4. Taking care not to snip the vein, which lies next to the optic nerve, carefully reach into the hole with #5 forceps, snip the optic nerve and flip it out of the way. If there is severe bleeding due to accidently snipping the artery, then quickly place the animal in 2% tricaine to euthanize. CAUTION: 2% tricaine solution can cause numbness in humans. This solution should be handled with gloves.
  5. To recover the animal after surgery, place animal in 100 mm Petri dish with 0.7X MMR and 50 µg/ml gentamicin for 20 min. Next, transfer tadpole to recovery tank with frog water. Let animal rest O/N.
  6. The next morning, test the visual function as described above (steps 3.1-3.9).

5. Analyze Results

  1. After the trials are finished, measure the amount of time the tadpole stays on the black side of the tank.
    1. Manually view the videos using software that displays the time and allows frequent pausing. Look at the video display time. Write down the start of the two-min trial, which is when the inner tank successfully nests inside the outer tank and is squared in view of the camera.
    2. Use the position of the tadpole’s eyes to define which side of the tank the animals are swimming on. Define crossing over from one side of the tank to the other only when both eyes have crossed the black/white line.
  2. Write down the beginning and end of each interval (in sec) that the animal spends on the black side. Pause and rewind the video to ensure accuracy. Total the sec within each trial.
  3. Input these numbers into the attached Behavior Worksheet. The worksheet will calculate the ratio of time that the animal spent on the white side by subtracting the time spent on the black side of the tank from the total 120 sec trial and divide by the total time in sec [(120 – total seconds spent on the black side)/120 sec]. The worksheet averages this ratio over all 10 trials.
  4. Use a student’s T-test, paired, two-tailed distribution to determine if the trials between days are significant (P ≤ 0.05).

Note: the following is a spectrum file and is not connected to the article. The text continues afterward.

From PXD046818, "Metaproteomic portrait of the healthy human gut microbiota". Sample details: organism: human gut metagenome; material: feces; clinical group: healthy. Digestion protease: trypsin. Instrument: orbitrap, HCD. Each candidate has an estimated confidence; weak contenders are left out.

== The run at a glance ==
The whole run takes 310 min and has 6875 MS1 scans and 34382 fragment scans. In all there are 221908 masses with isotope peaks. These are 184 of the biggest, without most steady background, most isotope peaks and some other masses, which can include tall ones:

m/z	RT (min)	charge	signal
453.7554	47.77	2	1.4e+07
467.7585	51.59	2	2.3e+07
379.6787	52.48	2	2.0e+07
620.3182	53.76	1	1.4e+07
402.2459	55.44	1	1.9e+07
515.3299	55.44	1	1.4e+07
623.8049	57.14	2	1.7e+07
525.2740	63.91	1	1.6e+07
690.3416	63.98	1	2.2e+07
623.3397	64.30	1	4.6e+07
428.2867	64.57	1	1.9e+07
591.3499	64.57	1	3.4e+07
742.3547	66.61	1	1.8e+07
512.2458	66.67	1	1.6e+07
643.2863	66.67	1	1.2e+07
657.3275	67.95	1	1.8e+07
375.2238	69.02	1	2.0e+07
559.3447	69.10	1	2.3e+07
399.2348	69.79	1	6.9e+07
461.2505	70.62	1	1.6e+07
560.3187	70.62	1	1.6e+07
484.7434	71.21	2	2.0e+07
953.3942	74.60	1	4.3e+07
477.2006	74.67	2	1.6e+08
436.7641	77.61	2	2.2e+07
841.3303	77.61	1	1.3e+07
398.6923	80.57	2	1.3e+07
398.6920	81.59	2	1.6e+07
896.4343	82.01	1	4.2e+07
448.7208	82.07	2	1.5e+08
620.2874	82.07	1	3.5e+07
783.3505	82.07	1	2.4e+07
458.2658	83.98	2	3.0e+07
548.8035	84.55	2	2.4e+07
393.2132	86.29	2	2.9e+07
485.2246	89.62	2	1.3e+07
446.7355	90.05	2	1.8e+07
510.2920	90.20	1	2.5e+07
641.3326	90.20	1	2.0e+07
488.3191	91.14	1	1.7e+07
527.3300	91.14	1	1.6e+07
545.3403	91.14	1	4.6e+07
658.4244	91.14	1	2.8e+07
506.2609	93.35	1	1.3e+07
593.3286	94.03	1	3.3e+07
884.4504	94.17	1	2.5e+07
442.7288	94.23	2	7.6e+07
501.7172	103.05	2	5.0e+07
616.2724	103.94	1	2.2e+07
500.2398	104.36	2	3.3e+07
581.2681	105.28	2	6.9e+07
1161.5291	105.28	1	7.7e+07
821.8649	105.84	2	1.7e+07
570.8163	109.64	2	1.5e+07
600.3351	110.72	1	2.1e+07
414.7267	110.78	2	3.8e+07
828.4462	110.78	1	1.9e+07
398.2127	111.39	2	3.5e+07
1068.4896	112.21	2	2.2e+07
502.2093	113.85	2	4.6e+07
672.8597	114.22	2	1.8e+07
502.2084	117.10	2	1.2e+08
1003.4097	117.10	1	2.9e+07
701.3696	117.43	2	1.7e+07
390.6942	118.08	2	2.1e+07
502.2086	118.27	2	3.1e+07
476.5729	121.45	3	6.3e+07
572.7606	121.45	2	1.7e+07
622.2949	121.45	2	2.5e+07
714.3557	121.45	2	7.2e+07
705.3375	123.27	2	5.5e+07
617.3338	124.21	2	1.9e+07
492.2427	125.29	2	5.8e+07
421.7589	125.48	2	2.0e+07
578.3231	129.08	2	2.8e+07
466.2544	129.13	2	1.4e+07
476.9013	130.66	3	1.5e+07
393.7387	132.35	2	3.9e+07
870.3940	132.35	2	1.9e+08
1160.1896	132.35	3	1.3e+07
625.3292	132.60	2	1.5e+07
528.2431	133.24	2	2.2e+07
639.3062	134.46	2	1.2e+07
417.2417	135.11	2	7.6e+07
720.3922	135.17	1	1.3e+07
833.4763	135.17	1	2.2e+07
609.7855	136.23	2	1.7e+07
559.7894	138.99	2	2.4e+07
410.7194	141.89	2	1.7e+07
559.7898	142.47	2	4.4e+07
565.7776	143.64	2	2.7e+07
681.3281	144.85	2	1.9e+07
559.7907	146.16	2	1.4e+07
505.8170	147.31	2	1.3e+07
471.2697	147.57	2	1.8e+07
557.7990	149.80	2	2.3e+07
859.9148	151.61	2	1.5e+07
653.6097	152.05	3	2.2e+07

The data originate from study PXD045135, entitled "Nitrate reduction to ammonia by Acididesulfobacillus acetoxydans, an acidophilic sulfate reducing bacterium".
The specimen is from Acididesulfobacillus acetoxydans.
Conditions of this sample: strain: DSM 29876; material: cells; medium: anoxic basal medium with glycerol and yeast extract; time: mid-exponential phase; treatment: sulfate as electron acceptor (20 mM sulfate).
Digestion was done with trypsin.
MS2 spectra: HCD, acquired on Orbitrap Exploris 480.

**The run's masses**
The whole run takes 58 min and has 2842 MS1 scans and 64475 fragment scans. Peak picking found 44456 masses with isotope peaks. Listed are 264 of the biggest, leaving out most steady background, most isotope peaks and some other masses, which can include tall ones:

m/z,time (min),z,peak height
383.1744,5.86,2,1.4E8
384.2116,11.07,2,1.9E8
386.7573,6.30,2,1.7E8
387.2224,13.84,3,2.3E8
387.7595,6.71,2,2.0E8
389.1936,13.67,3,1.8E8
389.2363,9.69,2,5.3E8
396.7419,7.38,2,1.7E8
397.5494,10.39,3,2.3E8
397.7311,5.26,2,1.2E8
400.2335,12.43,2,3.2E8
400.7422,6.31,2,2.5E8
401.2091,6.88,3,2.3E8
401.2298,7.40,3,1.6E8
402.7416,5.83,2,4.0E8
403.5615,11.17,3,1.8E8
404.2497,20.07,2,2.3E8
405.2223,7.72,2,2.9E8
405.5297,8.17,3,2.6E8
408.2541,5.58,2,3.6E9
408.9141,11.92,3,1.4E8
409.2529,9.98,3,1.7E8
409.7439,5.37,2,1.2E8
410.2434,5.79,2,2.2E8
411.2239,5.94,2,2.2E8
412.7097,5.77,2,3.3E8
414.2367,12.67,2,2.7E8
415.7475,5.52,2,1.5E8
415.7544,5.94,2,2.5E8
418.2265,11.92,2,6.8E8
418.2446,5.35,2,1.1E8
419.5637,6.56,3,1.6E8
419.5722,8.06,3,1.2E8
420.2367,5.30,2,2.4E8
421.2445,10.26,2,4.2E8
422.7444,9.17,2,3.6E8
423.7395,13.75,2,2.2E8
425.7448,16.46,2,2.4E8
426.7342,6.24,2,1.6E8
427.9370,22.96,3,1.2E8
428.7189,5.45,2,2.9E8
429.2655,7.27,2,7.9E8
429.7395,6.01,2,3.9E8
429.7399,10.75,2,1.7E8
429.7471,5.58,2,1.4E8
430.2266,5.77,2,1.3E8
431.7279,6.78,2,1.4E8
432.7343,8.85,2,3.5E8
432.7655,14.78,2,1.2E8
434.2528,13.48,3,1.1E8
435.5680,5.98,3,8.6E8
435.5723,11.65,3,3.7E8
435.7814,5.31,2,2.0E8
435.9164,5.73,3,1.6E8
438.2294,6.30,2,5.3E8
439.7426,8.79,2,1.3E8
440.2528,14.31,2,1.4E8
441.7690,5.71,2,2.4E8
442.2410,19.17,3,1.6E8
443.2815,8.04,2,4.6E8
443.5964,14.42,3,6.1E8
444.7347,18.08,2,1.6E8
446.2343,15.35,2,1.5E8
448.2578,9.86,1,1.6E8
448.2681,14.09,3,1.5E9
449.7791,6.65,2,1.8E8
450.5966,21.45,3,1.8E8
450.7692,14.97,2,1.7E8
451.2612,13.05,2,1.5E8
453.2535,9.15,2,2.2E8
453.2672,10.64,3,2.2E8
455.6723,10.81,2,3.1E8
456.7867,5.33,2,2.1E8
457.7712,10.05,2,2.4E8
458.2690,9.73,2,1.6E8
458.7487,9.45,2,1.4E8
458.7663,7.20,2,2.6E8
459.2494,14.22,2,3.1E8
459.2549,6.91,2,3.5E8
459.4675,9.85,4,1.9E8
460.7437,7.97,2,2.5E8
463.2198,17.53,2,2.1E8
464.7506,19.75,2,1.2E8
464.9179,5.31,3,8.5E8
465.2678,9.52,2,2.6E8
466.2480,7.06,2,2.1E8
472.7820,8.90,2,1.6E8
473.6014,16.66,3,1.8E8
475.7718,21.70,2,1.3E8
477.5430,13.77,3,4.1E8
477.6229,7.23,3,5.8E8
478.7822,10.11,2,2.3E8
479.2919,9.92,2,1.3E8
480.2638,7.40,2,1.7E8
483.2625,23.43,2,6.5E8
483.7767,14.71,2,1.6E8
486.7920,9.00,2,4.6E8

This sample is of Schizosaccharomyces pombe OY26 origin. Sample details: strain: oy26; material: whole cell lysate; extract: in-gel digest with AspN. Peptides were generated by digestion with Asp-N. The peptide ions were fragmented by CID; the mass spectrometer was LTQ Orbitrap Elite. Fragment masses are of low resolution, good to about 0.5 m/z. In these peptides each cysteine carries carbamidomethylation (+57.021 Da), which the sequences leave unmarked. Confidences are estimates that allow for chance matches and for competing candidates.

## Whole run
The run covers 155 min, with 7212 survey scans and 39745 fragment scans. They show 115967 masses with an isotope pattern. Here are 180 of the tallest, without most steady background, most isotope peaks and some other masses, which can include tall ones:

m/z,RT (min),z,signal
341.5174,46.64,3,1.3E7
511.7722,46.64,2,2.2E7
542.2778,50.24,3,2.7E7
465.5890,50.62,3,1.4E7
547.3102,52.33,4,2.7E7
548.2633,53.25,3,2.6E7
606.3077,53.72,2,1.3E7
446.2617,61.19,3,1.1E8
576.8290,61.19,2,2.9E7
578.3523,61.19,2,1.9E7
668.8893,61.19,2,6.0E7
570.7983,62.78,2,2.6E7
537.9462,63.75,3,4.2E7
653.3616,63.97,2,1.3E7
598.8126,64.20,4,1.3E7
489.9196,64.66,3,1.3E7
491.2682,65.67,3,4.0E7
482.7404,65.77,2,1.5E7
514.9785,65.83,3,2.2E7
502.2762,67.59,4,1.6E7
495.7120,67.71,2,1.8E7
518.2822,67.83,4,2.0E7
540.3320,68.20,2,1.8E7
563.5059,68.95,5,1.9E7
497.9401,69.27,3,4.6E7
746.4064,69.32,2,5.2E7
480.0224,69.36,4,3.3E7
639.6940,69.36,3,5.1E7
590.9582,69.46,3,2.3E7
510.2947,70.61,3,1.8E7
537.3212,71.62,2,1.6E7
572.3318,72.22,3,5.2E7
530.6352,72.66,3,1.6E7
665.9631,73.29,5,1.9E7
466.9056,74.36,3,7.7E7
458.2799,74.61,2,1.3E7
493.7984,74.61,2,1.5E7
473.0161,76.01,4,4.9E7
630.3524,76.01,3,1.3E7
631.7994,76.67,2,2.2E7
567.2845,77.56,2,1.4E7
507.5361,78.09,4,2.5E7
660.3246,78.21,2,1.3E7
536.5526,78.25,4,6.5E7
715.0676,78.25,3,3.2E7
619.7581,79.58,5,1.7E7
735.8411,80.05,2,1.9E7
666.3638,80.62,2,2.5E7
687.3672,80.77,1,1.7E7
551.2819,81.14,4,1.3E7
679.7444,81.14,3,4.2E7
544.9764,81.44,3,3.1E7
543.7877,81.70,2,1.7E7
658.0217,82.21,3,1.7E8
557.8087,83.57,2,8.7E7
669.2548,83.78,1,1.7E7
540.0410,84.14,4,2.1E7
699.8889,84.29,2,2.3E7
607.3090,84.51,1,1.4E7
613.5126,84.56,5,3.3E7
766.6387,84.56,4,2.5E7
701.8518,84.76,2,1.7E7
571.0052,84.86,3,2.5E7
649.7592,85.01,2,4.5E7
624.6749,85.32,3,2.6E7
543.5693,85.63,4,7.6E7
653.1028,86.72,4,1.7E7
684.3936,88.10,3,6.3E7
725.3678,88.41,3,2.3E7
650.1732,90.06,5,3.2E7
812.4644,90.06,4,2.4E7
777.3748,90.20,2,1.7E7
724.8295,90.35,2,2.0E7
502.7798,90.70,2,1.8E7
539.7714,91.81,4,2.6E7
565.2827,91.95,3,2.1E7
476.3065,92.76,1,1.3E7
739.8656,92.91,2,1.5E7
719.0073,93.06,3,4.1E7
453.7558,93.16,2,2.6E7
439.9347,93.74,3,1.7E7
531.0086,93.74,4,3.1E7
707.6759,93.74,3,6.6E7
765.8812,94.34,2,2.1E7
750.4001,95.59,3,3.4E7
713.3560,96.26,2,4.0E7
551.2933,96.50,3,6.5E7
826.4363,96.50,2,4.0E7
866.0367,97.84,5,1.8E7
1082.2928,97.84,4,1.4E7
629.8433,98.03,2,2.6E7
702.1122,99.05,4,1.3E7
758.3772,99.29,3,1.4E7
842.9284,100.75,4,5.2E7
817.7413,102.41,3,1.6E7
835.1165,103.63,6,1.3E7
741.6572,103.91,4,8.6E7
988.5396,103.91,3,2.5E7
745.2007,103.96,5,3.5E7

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Representative Results

Previous reports have shown that premetamorphic Xenopus tadpoles prefer to swim on the white side of a black/white tank and called this assay, the Background Color Preference Assay3 We have changed this assay in order to test the visual function of either eye of tadpoles in less than a week. In this way, their eyes can be collected for histological examination.

We show here how the response is due to visual cues. In Movie 1, the tadpoles in the left and right panels are the same animals. On the left are the animals before surgery and on the right, the animals after severing both optic nerves. We swirled the water to show that nothing is added to repel the animals from the black side or attract them to the white side. In the movie, we provide a schematic of the tadpoles in the bottom corners, which shows the state of the optic nerve for each set of animals. In Movie 1, the normal, un-operated tadpoles respond to background color in less than 30 sec in the test tank while the blind tadpoles swim aimlessly around the tank. The speed of the movies was increased and the actual time recorded in the upper right-hand corner.

To test the vision of one eye, we have included the results from an animal whose optic nerve was severed in one eye and tested in our assay. The optic nerve in the other eye was severed after two days of testing, and the vision-guided behavior tested on the following days again. In Figure 3, a graph shows the amount of time the tadpole chose to swim on the black side of the tank. This was measured on six consecutive days Figure 3A. As described above, the right optic nerve was severed after behavior was tested on day 2 and the left, after behavior test on day 4. The tadpole preferred the white side of the tank randomly at 50% of the time Figure 3C. Notice that the animal spent more time on the white side of the tank during the last 6 trials on days 1 through 4. The amount of time spent on the black side was more even on days 5 and 6, when the animal was blind in both eyes. The results from each of the two days were averaged together and presented in a graph form Figure 3C.